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Syrian troops storm eastern city

Activists say anti-government protests are likely to escalate during the upcoming Muslim holy month of Ramadan.

Syrian protesters carry flags and shout pro-government slogans during a rally outside the Syrian embassy in Beirut on 24 July 2011.
Syrian protesters carry flags and shout pro-government slogans during a rally outside the Syrian embassy in Beirut on 24 July 2011.
Image: AP Photo/Bilal Hussein

SYRIAN TROOPS stormed parts of an eastern city today and barraged neighbourhoods with heavy machine gun fire two days after army defectors fought with troops loyal to President Bashar Assad, activists said.

The attack is part of an intensifying government crackdown on protesters before the Muslim holy month of Ramadan.

Activists expect anti-government demonstrations to escalate during Ramadan, which begins early in the week ahead. The raids by security forces appear to be an attempt by Assad’s regime to prevent wide-scale demonstrations when Muslims being the month of fasting from dawn to dusk.

An activist in the eastern city of Deir el-Zour said the attack on his hometown began in the afternoon and that one person was shot dead in a nearby village. Rami Abdul-Rahman, the director of the London-based Syrian Observatory for Human Rights, said reinforcements consisting of about 60 vehicles reached Deir el-Zour after noon.

Abdul-Rahman gave a higher death toll, saying troops shot dead three people in the nearby village of Tibni when they tried to stop advancing troops by throwing stones.

Authorities have waged a brutal crackdown that activists say has killed more than 1,600 civilians since the protests against the Assad family’s 40-year-old rule began in mid-March.

The government has sought to discredit those behind the protests by saying they are terrorists and foreign extremists, rather than true reform-seekers.

“Intense shooting could be heard in the western parts of the city,” the activist told The associated Press by telephone. “Residents have placed barriers in the streets in order to obstruct advancing troops.”


Witnesses in Deir el-Zour said yesterday that troops fought each other in the city for two days starting Thursday. Reinforcements were sent from the northern city of Raqqah Saturday, the activist said.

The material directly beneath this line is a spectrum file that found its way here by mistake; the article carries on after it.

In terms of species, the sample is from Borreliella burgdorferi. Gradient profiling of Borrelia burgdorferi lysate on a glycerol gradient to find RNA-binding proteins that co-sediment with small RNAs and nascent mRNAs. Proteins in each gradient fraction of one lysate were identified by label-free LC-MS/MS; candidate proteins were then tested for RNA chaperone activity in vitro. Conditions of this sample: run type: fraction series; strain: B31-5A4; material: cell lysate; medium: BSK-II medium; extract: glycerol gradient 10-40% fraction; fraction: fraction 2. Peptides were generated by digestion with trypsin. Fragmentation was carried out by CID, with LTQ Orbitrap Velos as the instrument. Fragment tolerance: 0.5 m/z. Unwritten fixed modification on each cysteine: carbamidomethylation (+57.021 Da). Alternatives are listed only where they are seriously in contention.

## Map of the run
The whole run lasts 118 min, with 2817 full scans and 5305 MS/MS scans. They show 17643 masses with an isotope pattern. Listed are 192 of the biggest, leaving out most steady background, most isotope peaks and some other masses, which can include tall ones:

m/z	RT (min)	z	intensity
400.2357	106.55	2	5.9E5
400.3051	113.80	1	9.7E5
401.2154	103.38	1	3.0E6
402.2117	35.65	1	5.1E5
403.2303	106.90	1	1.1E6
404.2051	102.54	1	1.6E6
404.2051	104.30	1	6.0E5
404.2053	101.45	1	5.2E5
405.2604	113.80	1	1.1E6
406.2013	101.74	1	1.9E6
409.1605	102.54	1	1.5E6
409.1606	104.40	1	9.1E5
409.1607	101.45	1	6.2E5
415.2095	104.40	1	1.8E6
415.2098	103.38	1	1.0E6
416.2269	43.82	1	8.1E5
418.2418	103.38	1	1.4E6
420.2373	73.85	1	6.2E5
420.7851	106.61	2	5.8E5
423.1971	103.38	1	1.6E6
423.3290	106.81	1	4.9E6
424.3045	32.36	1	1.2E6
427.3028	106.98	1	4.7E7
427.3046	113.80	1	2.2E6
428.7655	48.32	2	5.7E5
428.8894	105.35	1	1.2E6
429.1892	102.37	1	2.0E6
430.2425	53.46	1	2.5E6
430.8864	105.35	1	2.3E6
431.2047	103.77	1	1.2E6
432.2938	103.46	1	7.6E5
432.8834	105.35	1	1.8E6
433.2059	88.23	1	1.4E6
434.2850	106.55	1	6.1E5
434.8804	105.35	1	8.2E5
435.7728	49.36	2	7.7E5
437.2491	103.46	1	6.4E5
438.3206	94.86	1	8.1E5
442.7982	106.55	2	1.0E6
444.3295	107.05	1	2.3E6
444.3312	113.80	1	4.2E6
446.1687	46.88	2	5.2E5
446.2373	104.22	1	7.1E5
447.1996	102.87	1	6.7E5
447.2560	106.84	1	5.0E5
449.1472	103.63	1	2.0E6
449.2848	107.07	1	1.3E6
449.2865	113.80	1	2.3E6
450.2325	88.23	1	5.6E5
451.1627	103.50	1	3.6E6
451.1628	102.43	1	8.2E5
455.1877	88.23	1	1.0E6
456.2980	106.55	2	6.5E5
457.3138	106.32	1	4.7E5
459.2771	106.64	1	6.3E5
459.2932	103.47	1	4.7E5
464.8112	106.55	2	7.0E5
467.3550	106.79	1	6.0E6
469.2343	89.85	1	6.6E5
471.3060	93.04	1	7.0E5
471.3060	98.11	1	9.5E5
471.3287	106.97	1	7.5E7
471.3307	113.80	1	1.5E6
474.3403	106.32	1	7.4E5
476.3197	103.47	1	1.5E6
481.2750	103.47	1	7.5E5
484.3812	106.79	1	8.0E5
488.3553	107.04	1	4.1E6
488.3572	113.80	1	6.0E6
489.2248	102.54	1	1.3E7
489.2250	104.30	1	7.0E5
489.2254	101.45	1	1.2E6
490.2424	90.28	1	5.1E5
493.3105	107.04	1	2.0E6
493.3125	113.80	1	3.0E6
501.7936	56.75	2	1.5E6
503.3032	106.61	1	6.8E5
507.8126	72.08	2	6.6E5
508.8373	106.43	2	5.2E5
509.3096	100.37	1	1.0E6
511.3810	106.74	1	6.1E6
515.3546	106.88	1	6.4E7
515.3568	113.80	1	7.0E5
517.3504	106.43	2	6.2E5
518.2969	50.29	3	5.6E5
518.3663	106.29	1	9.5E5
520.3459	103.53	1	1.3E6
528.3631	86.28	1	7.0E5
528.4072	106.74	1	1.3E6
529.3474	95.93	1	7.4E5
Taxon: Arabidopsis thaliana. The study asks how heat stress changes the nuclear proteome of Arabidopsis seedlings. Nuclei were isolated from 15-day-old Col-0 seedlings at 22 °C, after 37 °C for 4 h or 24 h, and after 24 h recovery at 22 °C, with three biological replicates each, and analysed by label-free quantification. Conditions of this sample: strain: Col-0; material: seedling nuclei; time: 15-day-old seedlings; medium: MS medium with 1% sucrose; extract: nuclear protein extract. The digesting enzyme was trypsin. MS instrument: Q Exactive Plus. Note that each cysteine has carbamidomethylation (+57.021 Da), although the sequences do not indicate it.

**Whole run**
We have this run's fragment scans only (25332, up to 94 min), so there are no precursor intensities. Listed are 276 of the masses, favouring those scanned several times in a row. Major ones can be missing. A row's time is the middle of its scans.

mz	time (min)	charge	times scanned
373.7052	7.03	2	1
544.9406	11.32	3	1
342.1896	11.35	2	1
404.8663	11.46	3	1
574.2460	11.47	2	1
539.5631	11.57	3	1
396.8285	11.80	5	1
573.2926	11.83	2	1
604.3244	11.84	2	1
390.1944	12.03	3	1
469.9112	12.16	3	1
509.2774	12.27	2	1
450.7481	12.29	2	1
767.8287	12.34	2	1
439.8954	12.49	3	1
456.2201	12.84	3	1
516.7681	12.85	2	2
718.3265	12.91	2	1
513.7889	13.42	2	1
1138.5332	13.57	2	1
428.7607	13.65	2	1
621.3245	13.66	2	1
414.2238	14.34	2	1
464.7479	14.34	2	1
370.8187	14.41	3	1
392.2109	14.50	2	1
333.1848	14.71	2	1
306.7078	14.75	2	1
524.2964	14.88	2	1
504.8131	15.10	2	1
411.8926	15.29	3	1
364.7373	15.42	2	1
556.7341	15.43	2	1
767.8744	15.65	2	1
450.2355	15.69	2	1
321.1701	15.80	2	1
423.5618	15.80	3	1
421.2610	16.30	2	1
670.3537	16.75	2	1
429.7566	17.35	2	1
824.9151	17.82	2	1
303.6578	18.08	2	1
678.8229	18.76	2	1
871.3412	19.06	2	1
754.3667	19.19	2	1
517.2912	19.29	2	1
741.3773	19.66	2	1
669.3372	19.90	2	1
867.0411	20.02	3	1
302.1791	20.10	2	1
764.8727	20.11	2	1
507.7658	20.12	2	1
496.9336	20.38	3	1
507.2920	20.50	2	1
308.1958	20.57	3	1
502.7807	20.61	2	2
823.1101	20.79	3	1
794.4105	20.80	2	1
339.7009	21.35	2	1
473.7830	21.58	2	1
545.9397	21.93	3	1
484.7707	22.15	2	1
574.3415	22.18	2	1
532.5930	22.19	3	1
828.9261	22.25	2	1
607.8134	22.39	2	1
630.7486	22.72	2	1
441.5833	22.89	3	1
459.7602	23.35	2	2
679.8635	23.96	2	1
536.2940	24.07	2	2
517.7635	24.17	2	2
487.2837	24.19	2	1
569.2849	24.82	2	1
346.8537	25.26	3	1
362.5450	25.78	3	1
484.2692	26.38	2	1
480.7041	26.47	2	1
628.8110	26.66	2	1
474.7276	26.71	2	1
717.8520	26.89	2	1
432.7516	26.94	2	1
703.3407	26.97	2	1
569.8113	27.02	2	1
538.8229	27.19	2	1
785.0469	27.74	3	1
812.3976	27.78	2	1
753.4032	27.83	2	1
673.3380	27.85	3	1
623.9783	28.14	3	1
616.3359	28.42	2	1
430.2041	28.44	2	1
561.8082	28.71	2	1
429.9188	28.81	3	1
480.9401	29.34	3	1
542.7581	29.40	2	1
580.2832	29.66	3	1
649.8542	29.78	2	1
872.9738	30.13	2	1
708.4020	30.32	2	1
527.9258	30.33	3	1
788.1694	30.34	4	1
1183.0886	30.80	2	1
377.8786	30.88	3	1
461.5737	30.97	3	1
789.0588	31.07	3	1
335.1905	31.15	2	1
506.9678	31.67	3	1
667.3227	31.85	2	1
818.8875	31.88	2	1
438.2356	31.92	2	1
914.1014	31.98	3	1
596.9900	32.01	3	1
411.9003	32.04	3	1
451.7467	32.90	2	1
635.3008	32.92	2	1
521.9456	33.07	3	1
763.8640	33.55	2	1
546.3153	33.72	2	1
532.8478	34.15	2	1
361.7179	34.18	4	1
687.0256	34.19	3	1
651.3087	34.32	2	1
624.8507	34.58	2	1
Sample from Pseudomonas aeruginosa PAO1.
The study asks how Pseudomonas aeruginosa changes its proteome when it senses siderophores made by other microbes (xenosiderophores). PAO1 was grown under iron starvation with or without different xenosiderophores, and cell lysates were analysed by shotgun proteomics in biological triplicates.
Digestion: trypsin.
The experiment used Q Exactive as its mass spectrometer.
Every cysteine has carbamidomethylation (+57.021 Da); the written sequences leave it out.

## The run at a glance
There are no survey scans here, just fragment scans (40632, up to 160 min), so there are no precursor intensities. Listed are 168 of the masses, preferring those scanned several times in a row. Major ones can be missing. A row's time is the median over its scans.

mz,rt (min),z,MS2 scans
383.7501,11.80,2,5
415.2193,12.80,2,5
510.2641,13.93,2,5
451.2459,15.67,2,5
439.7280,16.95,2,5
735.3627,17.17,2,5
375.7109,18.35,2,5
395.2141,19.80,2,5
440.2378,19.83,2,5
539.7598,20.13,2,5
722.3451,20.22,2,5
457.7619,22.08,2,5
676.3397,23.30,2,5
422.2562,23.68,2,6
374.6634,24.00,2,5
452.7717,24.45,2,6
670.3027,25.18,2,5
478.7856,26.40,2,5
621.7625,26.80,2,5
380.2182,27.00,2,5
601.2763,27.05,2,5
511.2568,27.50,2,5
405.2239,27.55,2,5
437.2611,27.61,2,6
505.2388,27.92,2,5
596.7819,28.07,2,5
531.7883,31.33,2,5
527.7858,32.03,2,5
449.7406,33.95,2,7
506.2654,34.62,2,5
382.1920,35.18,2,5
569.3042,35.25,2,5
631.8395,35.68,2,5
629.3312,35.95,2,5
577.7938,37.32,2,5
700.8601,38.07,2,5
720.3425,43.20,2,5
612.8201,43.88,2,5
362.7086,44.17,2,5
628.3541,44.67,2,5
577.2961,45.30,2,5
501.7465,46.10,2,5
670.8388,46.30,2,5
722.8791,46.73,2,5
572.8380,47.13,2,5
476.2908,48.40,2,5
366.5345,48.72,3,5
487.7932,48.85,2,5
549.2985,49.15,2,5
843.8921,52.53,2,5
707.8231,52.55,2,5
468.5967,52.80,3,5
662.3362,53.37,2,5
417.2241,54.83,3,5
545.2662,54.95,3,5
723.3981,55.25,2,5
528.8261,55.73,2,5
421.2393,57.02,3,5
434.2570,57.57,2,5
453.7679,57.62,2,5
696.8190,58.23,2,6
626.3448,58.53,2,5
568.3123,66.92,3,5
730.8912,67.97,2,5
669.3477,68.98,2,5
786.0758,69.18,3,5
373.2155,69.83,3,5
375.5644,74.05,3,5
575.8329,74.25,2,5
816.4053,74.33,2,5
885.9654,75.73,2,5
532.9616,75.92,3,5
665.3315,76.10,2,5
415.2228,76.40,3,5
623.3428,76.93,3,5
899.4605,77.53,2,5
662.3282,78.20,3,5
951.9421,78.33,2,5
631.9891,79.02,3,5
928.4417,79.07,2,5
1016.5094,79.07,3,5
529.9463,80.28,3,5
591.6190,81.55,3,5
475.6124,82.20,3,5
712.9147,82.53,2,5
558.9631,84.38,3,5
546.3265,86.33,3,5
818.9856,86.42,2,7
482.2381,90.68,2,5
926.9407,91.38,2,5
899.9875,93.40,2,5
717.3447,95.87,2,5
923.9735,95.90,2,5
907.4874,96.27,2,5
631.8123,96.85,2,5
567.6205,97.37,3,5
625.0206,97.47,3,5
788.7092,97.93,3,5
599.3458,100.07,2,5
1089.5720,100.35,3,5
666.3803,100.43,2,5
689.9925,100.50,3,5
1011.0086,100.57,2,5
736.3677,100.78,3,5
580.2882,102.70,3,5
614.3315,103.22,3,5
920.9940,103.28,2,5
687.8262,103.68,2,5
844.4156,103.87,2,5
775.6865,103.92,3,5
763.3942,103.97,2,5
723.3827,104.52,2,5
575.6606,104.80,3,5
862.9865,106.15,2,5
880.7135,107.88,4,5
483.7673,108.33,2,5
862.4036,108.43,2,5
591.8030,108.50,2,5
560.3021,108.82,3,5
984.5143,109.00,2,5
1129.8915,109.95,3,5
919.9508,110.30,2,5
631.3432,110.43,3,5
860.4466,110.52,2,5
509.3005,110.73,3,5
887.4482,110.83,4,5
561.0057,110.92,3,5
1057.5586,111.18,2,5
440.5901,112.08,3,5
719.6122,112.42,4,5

Deir el-Zour, the capital of a province that carries the same name, is oil-rich but is also one of the country’s poorest areas. The tribal region, which borders Iraq, has been witnessing intense protests calling for the downfall of Assad’s regime.

Last week, Assad fired and replaced the governor of Deir el-Zour after massive anti-government demonstrations in the area. Activists say Samir al-Sheik, who was a Damascus-based police brigadier general, was chosen to try to put an end to protests in the region.

The Deir el-Zour raid came after a night attack on a suburb of the capital, Damascus, and the eastern city of al-Boukamal on the border with Iraq.

The Syrian observatory said four people were killed during a raid on the Damascus suburb of Kiswah Friday night. It also said that one person was killed when troops entered al-Boukamal.

The observatory said the deaths in Kiswah and al-Boukamal raised Friday’s death toll to 12.

Mohammed Abdullah, a spokesman for the Local Coordination Committees, which track the protests in Syria, said at least six people were killed in the Kiswah raid. He said at least 22 were killed Friday.

Ammar Qurabi, who heads the National Organisation for Human Rights in Syria, said 19 people were killed on Friday, including three in Kiswah and two in al-Boukamal.

It was not clear why the numbers were different but each group is known to have its own sources throughout Syria.

Tens of thousands of protesters calling for the ouster of Assad’s regime took to the streets throughout Syria Friday, urging fellow citizens who have remained on the sidelines to join them.

The observatory said Saturday that 1,888 people have been killed since the uprising began, including 1,519 civilians. It said the rest were members of the military and security forces.

The observatory is known to be more conservative about the numbers of people killed. Other groups such as Qurabi’s NOHRS and the LCC put the death toll among civilians well above 1,600.

The uprising has been the most serious threat to the 40-year ruling dynasty of the Assad family.

Assad, who inherited power in 2000 after the death of his father, President Hafez Assad, has made a series of overtures to try to ease the growing outrage. He lifted the decades-old emergency laws that gave the regime a free hand to arrest people without charge, granted Syrian nationality to thousands of Kurds — a long-ostracised minority — and issued several pardons.

- AP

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